JM: How have you changed as a pitcher over your professional career?

BB: I know that right now I pitch nothing like I did in Double-A, which was as recently as four years ago. It’s a process of finding out what works at the major league level, what’s effective and what’s not. Major league hitters have a much different style of hitting than minor hitters do. It’s a lot more refined. They don’t chase out of the strike zone, partly because they have the benenfit of better umpires and a consistent zone.

Then there are things like Questec. As the game evolves, the advantage will always go to the hitter. You can’t expand the strike zone like they did in the ‘80s and ‘90s. The mound is lower. Of course, they used to doctor the baseball, you can’t do that. Every time the ball hits the ground it’s thrown out. The pitcher will always lose the edge that he has, and it’s up to him to find ways to fight back, especially groundball/flyball ratio, things like that.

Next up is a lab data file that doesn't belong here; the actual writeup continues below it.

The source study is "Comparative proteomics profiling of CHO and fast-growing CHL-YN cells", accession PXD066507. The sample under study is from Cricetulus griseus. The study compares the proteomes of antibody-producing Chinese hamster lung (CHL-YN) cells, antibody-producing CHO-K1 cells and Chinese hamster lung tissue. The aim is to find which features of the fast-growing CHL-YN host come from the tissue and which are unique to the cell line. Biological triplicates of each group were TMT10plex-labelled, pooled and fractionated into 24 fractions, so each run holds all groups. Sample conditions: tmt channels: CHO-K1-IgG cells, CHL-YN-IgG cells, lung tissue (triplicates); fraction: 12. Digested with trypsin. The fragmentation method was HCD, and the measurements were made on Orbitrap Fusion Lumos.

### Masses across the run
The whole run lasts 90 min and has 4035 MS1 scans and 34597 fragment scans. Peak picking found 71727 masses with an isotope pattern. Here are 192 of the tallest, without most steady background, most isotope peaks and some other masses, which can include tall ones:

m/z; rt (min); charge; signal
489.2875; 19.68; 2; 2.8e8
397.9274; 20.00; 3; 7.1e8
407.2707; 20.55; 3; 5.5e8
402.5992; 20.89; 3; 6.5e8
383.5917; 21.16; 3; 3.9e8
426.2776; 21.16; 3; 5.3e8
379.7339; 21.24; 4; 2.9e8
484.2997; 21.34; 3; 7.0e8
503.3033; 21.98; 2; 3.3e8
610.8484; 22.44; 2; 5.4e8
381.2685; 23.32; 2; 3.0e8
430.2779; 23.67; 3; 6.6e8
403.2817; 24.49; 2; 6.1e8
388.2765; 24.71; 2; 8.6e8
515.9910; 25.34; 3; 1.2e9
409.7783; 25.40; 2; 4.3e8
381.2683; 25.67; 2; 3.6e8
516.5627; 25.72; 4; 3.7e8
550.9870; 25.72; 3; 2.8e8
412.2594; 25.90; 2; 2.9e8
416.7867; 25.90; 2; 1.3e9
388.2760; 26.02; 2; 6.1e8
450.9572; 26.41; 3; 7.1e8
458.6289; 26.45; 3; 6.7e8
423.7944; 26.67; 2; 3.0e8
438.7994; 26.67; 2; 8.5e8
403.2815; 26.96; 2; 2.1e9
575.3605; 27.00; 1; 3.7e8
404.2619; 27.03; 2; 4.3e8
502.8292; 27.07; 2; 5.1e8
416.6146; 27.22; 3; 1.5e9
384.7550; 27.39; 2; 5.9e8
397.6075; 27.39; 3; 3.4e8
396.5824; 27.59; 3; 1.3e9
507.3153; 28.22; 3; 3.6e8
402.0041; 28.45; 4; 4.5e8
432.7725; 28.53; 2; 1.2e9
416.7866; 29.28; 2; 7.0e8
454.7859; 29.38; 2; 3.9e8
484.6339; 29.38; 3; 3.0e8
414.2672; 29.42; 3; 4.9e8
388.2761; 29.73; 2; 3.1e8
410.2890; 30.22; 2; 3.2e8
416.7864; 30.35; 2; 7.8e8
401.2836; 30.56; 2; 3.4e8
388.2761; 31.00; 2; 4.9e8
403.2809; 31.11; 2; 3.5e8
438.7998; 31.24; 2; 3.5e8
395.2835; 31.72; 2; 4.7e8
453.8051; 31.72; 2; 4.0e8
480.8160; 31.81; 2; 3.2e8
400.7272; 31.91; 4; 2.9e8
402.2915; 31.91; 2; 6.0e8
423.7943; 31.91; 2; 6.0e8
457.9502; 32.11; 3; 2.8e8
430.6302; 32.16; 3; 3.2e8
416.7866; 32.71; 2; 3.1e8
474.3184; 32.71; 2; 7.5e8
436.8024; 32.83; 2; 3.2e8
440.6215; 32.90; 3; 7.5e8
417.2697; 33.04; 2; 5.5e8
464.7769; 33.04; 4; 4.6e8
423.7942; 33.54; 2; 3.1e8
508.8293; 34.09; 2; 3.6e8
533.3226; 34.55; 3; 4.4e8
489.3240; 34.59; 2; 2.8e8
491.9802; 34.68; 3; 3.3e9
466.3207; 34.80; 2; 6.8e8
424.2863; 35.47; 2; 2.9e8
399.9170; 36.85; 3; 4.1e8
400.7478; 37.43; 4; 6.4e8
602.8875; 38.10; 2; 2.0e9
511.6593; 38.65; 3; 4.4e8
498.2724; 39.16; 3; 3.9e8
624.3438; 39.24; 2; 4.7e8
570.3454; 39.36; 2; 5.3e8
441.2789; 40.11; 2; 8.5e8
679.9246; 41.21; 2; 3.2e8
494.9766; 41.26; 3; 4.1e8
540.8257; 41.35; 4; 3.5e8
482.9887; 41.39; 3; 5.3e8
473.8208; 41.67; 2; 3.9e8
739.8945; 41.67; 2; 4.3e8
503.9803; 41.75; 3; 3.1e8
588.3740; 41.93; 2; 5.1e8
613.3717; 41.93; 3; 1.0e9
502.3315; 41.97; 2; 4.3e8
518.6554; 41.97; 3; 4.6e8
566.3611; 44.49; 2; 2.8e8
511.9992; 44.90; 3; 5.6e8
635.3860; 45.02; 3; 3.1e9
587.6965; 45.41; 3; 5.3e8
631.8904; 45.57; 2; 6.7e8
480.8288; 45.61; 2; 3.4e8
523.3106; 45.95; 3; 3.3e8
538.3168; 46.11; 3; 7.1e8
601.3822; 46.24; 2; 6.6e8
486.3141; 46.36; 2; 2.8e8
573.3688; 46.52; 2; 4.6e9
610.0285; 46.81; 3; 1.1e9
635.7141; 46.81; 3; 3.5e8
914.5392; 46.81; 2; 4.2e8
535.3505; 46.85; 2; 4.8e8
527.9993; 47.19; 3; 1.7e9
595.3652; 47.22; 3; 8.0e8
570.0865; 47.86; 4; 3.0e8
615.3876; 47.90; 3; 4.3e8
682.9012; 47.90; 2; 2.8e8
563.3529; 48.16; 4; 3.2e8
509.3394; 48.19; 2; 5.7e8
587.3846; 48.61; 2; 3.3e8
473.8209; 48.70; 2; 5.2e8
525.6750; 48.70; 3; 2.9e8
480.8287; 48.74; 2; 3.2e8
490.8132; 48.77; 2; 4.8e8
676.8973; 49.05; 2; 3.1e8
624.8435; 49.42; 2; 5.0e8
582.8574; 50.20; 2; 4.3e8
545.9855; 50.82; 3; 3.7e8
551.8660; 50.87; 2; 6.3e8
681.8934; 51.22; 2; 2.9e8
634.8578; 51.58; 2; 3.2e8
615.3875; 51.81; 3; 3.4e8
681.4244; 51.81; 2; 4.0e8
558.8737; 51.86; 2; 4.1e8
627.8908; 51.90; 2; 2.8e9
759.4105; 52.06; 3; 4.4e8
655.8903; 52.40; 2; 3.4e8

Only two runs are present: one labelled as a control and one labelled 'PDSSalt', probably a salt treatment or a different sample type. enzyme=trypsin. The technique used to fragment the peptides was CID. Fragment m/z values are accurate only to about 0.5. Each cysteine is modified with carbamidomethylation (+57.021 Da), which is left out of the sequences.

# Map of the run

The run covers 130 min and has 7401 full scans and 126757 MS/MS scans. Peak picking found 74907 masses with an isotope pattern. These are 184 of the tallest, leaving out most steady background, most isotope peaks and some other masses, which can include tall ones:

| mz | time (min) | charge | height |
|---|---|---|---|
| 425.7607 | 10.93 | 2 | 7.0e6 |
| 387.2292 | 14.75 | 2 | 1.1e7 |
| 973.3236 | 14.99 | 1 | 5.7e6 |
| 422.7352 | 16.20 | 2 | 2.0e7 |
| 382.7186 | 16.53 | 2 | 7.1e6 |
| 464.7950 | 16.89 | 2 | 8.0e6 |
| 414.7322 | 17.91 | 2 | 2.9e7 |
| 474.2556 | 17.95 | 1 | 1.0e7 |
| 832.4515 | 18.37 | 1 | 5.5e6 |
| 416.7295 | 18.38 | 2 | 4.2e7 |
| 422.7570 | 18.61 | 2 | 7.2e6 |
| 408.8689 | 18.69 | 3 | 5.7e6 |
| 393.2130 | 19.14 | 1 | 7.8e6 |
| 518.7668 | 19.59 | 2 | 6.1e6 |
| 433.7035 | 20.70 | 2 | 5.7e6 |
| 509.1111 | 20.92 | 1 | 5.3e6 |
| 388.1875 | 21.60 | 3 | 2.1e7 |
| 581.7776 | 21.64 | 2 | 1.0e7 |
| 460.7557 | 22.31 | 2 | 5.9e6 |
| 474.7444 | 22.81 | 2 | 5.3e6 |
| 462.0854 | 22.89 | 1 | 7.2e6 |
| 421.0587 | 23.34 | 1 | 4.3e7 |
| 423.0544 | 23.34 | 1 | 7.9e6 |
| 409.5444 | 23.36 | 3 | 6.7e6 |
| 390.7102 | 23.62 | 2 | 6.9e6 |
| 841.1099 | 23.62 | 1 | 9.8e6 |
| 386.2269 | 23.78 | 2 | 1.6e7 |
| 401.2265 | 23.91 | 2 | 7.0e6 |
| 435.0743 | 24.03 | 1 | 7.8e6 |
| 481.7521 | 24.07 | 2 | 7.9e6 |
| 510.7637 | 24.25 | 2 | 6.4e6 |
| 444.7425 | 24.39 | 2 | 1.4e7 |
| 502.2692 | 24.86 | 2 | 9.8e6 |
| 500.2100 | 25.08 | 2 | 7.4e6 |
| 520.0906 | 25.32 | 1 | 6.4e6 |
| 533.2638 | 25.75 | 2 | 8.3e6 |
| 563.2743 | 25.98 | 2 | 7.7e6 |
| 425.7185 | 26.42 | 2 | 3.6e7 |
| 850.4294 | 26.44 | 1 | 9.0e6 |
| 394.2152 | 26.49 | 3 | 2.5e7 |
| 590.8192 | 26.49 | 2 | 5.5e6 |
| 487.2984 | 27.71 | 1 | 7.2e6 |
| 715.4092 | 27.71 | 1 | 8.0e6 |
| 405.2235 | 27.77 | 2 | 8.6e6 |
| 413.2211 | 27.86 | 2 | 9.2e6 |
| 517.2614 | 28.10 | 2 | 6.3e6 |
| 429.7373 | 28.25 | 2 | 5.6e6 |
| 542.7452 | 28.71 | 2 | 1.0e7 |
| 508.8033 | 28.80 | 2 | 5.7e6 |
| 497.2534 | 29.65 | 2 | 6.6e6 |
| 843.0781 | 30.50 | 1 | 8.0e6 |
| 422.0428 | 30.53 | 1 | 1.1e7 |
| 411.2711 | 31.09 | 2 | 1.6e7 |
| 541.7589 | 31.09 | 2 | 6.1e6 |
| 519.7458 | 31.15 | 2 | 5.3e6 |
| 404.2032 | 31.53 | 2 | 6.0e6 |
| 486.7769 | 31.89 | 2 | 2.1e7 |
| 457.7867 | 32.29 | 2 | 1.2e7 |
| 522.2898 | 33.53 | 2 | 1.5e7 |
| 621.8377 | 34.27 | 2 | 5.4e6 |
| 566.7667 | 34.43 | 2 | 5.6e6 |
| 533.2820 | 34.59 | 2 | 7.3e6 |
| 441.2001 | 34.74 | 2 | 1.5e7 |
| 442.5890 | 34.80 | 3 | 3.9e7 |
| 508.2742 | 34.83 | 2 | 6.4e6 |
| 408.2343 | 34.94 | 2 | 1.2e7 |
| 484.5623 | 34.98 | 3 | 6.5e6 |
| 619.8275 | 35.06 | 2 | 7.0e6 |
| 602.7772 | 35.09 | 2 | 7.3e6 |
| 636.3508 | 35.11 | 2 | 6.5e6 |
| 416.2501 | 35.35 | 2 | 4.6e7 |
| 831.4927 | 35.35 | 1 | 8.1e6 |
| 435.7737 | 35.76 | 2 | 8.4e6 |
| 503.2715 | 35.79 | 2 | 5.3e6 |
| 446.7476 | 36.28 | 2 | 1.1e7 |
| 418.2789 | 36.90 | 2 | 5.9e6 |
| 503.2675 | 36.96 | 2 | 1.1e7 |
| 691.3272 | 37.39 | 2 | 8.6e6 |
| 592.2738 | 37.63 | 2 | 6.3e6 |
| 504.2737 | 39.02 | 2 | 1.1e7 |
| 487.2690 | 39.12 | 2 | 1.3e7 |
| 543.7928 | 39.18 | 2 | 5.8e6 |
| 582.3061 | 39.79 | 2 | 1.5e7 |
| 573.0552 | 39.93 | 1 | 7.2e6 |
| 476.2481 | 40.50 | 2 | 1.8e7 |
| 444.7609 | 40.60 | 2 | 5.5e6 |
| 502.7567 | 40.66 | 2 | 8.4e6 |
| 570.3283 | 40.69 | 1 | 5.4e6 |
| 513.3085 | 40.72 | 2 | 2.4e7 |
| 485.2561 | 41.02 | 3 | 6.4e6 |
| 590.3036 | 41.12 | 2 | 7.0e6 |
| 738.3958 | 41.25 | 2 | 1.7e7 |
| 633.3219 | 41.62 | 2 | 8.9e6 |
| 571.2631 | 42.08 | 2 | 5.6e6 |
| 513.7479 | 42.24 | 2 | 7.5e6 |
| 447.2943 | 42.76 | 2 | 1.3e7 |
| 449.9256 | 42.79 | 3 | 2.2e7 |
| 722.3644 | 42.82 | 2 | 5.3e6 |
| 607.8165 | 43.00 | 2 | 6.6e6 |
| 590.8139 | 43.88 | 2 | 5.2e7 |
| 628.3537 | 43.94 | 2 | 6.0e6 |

JM: Have you noticed statistical analysis gaining credence in the clubhouse? Have you had discussions with other players, on the Royals or on other teams, about the statistical concepts you’re interested in?

BB: It’s definitely creeping more and more into the game. From a mainstream prospective, Moneyball was one of the things, but just the internet and the proliferation of things out there. Players hear about it, and front offices use it in their evaluations of players. As some of the old baseball cliches get weeded out it’s gaining more and more acceptance. I’ve heard about some guys in the minors, guys I’ve read about, but as far as the major leagues, I don’t know of anyone who’s into it as much as I am.